House Budget Committee Advances Repeal of Employer Mandate and IPAB Using Budgetary Procedure
October 13, 2015 01:32 PM
On Friday, October 9, members of the House Budget Committee approved by a vote of 21-11 a package of legislation that would repeal targeted provisions of the Affordable Care Act (ACA). The package included legislation to repeal the employer and individual mandates, as well as the Independent Payment Advisory Board (IPAB), and other provisions. The committee advanced the legislation using a budgetary procedure known as “reconciliation.”
Earlier this year, Congress passed a budget resolution, which serves as a blueprint for Congress to set levels of federal government spending (see previous NAHC Report article here). The budget resolution included language, know as reconciliation instructions, allowing Congress to use the expedited reconciliation process to enact budget-related legislation in conformity with the blueprint contained in the budget resolution. While legislation typically requires 60 votes in the Senate to overcome a filibuster, legislation using reconciliation can pass with 51 votes and is not subject to a filibuster. Therefore, reconciliation is an easier process through which to pass budget-related legislation. However, in order to become law, such legislation still requires a presidential signature. Most believe President Barack Obama is highly likely to veto the legislative package advanced by the House Budget Committee last week in the event that it is passed by both the full House and Senate. Despite the near certainty that the President would veto the package, some congressional Republicans have stated their belief that sending the bills to the President’s desk for the first time would be a victory, and could serve as the basis for future negotiations on reforming the ACA.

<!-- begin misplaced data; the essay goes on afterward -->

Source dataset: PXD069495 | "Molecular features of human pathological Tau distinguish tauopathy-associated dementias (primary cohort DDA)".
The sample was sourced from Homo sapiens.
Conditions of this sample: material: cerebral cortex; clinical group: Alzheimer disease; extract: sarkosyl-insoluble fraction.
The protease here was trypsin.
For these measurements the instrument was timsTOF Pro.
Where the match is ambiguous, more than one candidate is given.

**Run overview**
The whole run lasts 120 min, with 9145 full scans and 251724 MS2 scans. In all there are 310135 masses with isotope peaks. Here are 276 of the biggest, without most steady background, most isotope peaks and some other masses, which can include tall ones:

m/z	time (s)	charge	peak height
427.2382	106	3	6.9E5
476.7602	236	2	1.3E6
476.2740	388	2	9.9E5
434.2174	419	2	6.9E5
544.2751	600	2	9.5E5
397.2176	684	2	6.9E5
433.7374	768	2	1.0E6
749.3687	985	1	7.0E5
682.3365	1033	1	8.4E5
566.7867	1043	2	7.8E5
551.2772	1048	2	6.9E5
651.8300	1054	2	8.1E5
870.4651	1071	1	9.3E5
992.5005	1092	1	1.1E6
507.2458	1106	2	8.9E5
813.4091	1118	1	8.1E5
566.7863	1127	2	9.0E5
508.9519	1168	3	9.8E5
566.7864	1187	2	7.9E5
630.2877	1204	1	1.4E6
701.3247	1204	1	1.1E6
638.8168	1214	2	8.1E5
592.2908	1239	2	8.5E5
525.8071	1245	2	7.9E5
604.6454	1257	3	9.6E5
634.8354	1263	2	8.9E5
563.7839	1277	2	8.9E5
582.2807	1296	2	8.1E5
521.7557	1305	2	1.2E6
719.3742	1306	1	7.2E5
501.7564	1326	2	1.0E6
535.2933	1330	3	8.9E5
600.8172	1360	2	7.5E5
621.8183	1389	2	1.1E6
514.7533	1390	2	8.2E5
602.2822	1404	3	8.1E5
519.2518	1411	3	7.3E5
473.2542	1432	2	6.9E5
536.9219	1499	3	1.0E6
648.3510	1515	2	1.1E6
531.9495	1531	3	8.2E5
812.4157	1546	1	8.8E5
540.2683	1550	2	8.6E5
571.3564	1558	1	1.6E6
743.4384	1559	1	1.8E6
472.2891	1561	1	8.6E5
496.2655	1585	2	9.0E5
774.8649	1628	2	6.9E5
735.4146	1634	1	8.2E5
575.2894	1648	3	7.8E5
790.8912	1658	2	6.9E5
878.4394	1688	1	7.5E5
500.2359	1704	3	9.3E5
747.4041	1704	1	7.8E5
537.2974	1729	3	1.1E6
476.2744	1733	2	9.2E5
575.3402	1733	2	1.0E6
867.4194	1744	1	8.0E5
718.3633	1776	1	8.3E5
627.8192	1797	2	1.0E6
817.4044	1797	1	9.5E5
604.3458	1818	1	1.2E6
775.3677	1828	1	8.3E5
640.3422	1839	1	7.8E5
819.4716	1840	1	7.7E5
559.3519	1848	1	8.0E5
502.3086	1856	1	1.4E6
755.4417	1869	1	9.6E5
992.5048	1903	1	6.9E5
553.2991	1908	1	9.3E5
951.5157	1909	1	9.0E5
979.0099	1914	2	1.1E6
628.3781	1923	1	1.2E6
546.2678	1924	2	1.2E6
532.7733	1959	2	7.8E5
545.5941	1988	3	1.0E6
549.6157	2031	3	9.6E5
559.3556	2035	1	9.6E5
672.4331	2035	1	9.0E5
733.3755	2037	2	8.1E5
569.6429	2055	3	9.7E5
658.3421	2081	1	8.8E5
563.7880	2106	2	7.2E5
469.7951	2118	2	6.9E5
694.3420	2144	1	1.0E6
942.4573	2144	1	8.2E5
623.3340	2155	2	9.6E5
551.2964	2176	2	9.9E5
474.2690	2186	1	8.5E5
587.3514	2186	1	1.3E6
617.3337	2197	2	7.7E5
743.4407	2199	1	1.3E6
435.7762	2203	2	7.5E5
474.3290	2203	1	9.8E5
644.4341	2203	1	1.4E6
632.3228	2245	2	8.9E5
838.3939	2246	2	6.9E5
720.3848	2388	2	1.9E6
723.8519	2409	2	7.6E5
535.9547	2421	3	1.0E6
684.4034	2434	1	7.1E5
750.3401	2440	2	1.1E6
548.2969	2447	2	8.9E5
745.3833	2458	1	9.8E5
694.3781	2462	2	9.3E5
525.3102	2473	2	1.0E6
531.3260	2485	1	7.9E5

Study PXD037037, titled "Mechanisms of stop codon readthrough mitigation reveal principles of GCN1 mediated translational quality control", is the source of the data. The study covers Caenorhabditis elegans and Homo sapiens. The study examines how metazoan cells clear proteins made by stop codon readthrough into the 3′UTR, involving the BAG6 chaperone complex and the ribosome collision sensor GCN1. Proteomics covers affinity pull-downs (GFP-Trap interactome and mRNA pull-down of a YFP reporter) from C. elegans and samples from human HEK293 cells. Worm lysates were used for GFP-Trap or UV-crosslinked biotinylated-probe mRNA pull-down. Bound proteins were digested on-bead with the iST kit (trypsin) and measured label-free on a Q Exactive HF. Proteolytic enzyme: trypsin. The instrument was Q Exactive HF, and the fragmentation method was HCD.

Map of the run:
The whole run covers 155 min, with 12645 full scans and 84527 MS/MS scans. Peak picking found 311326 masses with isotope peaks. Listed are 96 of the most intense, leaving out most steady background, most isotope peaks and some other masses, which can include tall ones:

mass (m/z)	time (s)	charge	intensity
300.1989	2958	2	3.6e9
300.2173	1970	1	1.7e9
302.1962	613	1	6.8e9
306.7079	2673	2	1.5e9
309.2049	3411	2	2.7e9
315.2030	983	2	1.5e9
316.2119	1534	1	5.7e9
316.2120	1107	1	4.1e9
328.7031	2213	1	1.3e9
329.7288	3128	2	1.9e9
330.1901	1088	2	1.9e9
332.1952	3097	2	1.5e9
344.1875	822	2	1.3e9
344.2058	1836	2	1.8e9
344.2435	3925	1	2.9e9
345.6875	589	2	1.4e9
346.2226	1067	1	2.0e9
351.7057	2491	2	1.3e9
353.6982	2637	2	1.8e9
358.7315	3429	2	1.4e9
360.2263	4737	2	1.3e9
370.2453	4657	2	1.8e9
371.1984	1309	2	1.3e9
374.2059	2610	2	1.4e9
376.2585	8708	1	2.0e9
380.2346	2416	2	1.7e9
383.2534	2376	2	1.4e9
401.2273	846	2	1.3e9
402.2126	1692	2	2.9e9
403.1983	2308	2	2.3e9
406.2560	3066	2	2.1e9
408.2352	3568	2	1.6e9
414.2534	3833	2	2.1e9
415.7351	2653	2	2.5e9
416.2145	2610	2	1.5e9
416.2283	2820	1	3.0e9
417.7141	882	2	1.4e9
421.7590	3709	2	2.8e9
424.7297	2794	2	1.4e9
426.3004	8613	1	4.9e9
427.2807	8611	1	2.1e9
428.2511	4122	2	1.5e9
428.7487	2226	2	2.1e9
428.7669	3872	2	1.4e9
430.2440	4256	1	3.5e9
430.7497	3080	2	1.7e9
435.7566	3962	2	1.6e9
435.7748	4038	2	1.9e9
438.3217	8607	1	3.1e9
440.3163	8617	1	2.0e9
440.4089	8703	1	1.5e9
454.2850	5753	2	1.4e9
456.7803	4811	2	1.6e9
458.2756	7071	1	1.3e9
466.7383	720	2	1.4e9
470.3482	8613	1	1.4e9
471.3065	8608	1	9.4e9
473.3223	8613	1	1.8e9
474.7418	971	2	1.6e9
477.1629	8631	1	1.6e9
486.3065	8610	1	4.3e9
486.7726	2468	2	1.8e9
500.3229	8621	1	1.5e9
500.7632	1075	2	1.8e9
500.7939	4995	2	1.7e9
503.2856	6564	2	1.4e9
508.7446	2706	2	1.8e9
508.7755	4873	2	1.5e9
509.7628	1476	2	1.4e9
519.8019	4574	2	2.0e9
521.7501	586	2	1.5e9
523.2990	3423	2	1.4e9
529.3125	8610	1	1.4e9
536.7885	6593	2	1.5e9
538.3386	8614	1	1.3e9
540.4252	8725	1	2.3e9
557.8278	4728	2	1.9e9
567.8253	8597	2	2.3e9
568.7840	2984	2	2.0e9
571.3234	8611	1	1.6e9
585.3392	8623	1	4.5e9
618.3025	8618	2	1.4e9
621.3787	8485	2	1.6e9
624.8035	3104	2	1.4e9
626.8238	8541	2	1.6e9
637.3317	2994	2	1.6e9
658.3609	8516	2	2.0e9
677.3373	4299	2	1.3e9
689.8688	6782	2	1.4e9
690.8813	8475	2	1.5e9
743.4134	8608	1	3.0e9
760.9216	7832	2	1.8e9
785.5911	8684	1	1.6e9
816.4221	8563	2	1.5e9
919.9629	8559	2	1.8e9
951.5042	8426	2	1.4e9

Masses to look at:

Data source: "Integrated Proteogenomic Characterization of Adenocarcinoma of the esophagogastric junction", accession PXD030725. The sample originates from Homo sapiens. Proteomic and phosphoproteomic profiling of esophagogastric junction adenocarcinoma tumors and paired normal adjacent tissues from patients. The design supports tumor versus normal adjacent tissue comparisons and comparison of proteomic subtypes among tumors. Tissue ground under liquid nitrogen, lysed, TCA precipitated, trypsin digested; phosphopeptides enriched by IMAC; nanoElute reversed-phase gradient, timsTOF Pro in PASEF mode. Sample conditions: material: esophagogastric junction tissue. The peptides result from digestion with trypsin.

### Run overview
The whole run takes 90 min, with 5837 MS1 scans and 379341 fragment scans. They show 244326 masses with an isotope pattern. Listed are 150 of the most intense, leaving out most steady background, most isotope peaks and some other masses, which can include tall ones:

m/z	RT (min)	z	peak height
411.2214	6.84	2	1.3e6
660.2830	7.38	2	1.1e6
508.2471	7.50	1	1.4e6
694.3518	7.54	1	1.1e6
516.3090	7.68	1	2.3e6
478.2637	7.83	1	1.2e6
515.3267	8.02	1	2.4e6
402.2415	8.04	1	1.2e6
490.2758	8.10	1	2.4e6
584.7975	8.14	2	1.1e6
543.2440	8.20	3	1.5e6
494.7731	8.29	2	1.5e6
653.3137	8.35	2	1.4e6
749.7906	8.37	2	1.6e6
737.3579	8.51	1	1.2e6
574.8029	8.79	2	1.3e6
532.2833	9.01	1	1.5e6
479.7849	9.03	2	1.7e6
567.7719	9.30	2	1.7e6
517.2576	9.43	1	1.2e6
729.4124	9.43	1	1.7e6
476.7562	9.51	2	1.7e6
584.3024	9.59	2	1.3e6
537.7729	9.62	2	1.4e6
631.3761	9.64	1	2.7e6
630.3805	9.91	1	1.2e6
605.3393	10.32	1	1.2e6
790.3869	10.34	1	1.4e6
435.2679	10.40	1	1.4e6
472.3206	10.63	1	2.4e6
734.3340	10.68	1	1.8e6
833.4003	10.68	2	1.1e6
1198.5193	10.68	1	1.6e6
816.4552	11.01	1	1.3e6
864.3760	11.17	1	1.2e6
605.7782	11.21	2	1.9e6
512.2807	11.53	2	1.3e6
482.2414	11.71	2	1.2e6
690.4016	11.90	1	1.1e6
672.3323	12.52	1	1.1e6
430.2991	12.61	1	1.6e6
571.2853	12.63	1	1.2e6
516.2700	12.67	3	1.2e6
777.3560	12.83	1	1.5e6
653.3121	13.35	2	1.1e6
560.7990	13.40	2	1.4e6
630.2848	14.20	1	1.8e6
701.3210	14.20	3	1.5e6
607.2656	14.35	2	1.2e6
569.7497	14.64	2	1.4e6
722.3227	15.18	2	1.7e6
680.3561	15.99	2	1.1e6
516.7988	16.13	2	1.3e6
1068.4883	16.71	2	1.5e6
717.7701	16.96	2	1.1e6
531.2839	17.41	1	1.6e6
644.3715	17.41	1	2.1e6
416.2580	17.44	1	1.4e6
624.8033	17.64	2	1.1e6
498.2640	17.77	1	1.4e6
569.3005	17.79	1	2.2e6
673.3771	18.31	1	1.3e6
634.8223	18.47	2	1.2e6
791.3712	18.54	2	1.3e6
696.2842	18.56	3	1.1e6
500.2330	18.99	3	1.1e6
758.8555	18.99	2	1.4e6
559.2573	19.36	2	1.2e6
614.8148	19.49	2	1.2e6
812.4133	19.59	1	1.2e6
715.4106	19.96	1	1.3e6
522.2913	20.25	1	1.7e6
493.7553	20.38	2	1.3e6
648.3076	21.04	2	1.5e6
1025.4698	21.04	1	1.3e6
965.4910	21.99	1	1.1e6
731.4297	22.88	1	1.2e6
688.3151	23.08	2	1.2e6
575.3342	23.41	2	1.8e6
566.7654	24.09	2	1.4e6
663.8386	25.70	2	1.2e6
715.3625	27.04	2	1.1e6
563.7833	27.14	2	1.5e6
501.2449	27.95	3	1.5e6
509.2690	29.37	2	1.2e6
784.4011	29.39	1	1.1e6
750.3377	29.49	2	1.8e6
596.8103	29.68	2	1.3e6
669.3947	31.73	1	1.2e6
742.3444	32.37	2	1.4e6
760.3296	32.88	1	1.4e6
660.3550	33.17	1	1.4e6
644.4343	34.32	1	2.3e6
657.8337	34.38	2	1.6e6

“This package will dismantle many of the key elements of Obamacare that are harming individuals and families, hurting job creation and spending taxpayer dollars on programs with little to no congressional oversight,” House Budget Committee Chairman Tom Price (R-GA) said. “Our goal is to save the country from this disastrous law and start over with patient-centered health care solutions where patients, families and doctors are making medical decisions, not Washington, D.C.”
The National Association for Home Care & Hospice (NAHC) supports repealing the employer mandate and IPAB, as stated in NAHC’s Legislative Blueprint for Action. With regards to the employer mandate, NAHC stated in the Legislative Blueprint, “home care employers do not have the ability to control service pricing like most other employers that are affected by the employer responsibility provisions in the health care reform legislation. It is counter to the philosophy of health care reform that consumers of private pay home care services would need to pay higher rates for care.”
NAHC also has a long-held position in support of legislation repealing IPAB. When the House passed the IPAB repeal bill earlier this year, NAHC President Val Halamandaris called it an “important step,” and said Medicare “should be governed by a publicly-elected body, not an appointed commission.” (See previous NAHC Report article here for more information about IPAB and NAHC’s position).